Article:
Unfortunately, these hip replacements can wear out over time. To reduce this wear, there are other materials used less commonly to replace the hip joint. These so-called alternative bearing surfaces can either be all metal (no plastic), or have ceramic parts.
While these alternative bearing hip replacements do not seem to wear out as quickly as a standard hip replacement, there are other concerns with these materials. One specific concern, especially with ceramic hip replacements, is that the artificial joint is prone to make a squeaking noise. The squeak from an artificial hip replacement may be an inconvenience, or it may be a sign of problems with the artificial joint.
What Causes a Squeaking Hip?Squeaking from a hip replacement can be the result of different issues related to the implant, the surgery, or the patient.
- Implant Issues
Squeaking is almost always a problem in patients who have an implant with an alternative bearing surface (something other than metal and plastic), and most commonly with ceramic hip replacements. Some specific implants have been more prone to squeaking, and in some cases it seems to be related to the size of the implant, with smaller implants squeaking more commonly.
- Surgical Positioning
When a hip replacement implant is positioned in your body, your surgeon must ensure it is appropriately aligned. Some studies have found that issues with implant alignment can lead to a tendency for squeaking.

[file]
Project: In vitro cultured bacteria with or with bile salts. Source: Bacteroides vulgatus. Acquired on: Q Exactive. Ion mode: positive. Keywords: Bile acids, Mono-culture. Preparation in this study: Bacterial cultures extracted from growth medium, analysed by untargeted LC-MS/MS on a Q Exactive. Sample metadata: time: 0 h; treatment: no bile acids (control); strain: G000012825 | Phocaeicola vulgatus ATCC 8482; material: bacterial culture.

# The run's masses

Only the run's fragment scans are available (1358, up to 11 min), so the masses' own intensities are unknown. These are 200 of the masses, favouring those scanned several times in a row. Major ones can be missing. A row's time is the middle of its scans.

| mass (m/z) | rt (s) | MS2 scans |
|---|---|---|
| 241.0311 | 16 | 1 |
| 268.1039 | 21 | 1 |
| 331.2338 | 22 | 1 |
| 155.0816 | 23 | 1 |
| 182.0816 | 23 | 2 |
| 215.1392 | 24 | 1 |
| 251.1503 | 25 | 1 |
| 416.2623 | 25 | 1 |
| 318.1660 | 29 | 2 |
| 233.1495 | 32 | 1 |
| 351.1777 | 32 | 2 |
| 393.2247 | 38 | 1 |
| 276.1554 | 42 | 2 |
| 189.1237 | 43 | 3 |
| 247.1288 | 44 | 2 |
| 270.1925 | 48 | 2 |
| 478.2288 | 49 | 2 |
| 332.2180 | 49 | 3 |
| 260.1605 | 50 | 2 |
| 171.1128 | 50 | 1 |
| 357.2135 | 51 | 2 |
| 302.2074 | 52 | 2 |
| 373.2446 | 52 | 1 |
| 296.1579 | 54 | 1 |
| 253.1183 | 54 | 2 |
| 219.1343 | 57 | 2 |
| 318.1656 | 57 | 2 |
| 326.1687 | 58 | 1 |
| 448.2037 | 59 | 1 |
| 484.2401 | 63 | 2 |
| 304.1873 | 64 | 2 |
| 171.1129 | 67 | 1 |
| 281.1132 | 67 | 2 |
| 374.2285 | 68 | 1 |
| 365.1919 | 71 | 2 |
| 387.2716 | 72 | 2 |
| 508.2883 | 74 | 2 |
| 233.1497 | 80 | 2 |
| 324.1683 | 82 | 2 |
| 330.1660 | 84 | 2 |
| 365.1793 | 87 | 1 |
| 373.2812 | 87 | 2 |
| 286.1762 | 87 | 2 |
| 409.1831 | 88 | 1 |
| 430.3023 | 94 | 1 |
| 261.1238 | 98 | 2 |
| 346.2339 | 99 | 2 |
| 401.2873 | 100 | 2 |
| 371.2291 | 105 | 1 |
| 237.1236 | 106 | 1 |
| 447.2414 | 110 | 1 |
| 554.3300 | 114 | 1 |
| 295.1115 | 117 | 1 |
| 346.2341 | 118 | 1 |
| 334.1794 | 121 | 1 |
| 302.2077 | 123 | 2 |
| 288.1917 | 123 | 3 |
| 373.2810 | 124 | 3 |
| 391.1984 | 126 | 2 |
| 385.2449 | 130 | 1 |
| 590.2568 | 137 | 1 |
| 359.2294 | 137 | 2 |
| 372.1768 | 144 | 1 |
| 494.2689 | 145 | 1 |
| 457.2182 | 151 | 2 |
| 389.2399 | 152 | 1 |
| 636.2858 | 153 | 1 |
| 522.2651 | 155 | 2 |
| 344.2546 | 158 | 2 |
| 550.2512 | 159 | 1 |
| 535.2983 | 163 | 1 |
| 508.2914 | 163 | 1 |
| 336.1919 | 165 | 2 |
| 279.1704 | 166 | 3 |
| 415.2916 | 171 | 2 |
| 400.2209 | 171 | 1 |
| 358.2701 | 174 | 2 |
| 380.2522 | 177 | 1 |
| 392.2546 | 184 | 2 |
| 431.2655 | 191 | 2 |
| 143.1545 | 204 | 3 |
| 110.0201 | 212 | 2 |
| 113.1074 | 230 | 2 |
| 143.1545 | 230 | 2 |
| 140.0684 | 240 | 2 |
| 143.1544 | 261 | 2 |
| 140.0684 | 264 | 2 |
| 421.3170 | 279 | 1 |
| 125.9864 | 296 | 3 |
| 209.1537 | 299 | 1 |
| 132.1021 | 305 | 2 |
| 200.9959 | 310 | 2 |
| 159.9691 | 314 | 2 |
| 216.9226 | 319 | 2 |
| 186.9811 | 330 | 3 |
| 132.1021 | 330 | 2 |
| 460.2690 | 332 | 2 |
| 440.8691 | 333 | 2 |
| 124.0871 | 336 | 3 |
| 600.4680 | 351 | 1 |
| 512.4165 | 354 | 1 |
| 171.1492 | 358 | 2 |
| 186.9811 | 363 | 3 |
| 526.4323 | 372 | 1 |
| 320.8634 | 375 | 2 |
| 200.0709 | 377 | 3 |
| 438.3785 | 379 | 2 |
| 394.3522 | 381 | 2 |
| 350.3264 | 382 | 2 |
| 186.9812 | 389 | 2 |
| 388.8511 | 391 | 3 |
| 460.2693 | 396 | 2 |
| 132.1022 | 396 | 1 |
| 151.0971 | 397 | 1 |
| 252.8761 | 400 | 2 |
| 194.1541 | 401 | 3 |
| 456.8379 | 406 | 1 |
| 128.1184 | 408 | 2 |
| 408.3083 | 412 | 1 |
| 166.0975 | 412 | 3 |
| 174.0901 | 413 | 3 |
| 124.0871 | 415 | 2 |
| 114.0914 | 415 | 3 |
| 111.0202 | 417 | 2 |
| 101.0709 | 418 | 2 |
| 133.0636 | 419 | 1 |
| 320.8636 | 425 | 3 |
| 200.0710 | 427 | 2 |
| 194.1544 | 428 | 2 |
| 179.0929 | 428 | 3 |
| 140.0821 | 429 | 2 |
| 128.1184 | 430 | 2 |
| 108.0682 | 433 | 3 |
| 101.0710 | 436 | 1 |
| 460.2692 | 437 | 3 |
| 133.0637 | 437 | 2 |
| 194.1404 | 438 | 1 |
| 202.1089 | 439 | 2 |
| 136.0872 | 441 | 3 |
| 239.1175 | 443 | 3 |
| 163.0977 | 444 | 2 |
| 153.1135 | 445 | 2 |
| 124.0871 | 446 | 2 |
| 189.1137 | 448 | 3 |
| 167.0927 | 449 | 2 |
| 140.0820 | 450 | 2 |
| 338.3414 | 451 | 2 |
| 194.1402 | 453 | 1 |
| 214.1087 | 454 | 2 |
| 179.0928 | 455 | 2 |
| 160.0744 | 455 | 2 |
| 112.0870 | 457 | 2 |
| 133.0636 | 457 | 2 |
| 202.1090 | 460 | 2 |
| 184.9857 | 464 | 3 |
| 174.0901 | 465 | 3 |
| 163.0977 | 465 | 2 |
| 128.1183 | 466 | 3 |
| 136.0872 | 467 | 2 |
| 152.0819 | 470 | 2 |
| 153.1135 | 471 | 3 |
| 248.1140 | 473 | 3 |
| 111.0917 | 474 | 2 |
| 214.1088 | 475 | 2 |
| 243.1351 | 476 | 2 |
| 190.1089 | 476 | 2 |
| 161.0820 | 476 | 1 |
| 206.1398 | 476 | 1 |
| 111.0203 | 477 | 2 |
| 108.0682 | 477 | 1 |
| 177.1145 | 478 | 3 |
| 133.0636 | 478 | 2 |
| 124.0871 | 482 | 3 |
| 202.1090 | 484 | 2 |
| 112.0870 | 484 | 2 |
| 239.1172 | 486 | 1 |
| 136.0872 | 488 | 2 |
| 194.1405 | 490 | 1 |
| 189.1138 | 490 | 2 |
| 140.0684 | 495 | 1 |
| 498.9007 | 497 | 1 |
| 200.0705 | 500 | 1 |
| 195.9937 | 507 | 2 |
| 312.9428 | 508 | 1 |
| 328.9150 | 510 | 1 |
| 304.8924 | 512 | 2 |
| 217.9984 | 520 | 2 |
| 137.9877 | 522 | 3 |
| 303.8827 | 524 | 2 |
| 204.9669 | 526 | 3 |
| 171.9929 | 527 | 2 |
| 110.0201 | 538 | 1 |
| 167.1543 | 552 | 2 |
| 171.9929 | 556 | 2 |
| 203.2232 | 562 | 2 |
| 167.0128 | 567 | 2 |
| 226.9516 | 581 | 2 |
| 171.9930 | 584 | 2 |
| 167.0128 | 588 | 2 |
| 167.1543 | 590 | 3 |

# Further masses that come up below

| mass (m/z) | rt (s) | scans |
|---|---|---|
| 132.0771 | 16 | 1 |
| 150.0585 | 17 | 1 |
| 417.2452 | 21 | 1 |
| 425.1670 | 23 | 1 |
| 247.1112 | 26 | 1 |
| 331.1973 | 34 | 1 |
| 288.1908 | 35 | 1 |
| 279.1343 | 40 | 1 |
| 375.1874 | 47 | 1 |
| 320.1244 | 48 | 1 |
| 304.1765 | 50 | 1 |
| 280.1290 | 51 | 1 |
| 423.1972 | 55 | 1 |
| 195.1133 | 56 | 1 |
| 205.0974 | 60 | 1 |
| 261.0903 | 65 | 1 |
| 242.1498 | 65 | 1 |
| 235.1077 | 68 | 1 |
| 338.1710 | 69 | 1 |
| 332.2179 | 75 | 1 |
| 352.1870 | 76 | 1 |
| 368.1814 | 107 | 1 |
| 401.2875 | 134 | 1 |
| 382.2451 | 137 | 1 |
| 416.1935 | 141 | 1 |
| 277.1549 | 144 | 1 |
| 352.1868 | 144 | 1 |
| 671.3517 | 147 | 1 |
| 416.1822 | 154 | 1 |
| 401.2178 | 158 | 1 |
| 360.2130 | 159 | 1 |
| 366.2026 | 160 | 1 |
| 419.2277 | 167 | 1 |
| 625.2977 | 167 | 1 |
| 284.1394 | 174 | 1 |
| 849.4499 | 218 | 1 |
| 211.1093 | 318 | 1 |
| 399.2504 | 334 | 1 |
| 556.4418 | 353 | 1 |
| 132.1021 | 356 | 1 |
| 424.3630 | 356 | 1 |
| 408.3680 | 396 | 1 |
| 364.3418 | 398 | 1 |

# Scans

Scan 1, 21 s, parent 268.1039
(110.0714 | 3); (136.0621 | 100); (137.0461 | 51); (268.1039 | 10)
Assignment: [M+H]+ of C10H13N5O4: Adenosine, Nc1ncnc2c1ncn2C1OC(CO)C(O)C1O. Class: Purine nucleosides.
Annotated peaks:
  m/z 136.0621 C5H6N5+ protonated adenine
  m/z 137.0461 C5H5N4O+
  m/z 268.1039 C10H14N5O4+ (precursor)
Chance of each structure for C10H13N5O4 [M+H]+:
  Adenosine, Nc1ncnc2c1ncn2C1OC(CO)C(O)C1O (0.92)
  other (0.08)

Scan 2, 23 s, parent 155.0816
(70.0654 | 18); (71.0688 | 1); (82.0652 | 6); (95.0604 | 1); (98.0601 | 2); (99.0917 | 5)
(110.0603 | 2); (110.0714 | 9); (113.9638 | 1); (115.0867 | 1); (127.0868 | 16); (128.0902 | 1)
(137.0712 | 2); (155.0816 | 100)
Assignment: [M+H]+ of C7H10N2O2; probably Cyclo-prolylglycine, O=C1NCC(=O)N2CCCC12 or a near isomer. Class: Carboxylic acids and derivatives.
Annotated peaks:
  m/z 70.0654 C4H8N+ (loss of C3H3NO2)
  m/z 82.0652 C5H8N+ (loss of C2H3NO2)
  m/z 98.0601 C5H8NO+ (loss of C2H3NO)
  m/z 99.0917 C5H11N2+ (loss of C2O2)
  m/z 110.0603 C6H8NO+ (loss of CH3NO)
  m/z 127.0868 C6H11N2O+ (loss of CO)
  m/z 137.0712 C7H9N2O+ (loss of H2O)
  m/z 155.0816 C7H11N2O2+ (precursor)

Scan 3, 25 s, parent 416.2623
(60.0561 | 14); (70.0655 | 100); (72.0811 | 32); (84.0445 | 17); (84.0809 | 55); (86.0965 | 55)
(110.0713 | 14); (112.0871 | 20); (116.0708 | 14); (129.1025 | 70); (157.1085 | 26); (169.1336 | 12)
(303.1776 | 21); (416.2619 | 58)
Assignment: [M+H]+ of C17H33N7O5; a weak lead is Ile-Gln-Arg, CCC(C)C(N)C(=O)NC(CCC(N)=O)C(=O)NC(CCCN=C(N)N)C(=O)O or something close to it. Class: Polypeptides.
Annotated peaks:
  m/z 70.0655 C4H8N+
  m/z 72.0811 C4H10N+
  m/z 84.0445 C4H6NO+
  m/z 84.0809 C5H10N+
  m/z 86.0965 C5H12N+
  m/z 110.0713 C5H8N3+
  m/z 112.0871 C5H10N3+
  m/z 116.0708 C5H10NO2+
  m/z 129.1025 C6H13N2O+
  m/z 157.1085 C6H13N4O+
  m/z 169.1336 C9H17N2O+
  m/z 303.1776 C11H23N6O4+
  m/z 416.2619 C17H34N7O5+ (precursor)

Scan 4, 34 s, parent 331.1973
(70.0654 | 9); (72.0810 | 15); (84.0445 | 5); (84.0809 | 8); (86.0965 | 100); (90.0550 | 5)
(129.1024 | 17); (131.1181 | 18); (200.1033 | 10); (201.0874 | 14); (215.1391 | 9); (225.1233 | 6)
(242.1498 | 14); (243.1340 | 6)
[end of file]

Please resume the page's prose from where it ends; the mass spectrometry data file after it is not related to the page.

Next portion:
- Patient Factors
Certain patient characteristics have been associated with squeaking, including being young, heavy, and tall. Patients who move their hip through a wider range of motion are also more likely to experience squeaking of their hip replacement.
Is a Squeak a Problem?Most often, no. A squeaking hip is usually an inconvenience, and your doctor may be able to help you prevent squeaking by advising you on specific positions and activities to avoid. However, any squeaking should be reported to, and evaluated by, your doctor. Especially with ceramic hip replacements, there are reports of rare cases of squeaking being an early sign of an implant problem.
If the squeaking is determined not to be a problem with the implant, and the noise is tolerable, the problem is usually left alone. If the implant is a problem, or if the squeaking cannot be tolerated, a second hip replacement surgery, called a revision hip replacement can be performed.
Walter WL, et al. "A Review of Squeaking Hips" J Am Acad Orthop Surg, Vol 18, No 6, June 2010, 319-326.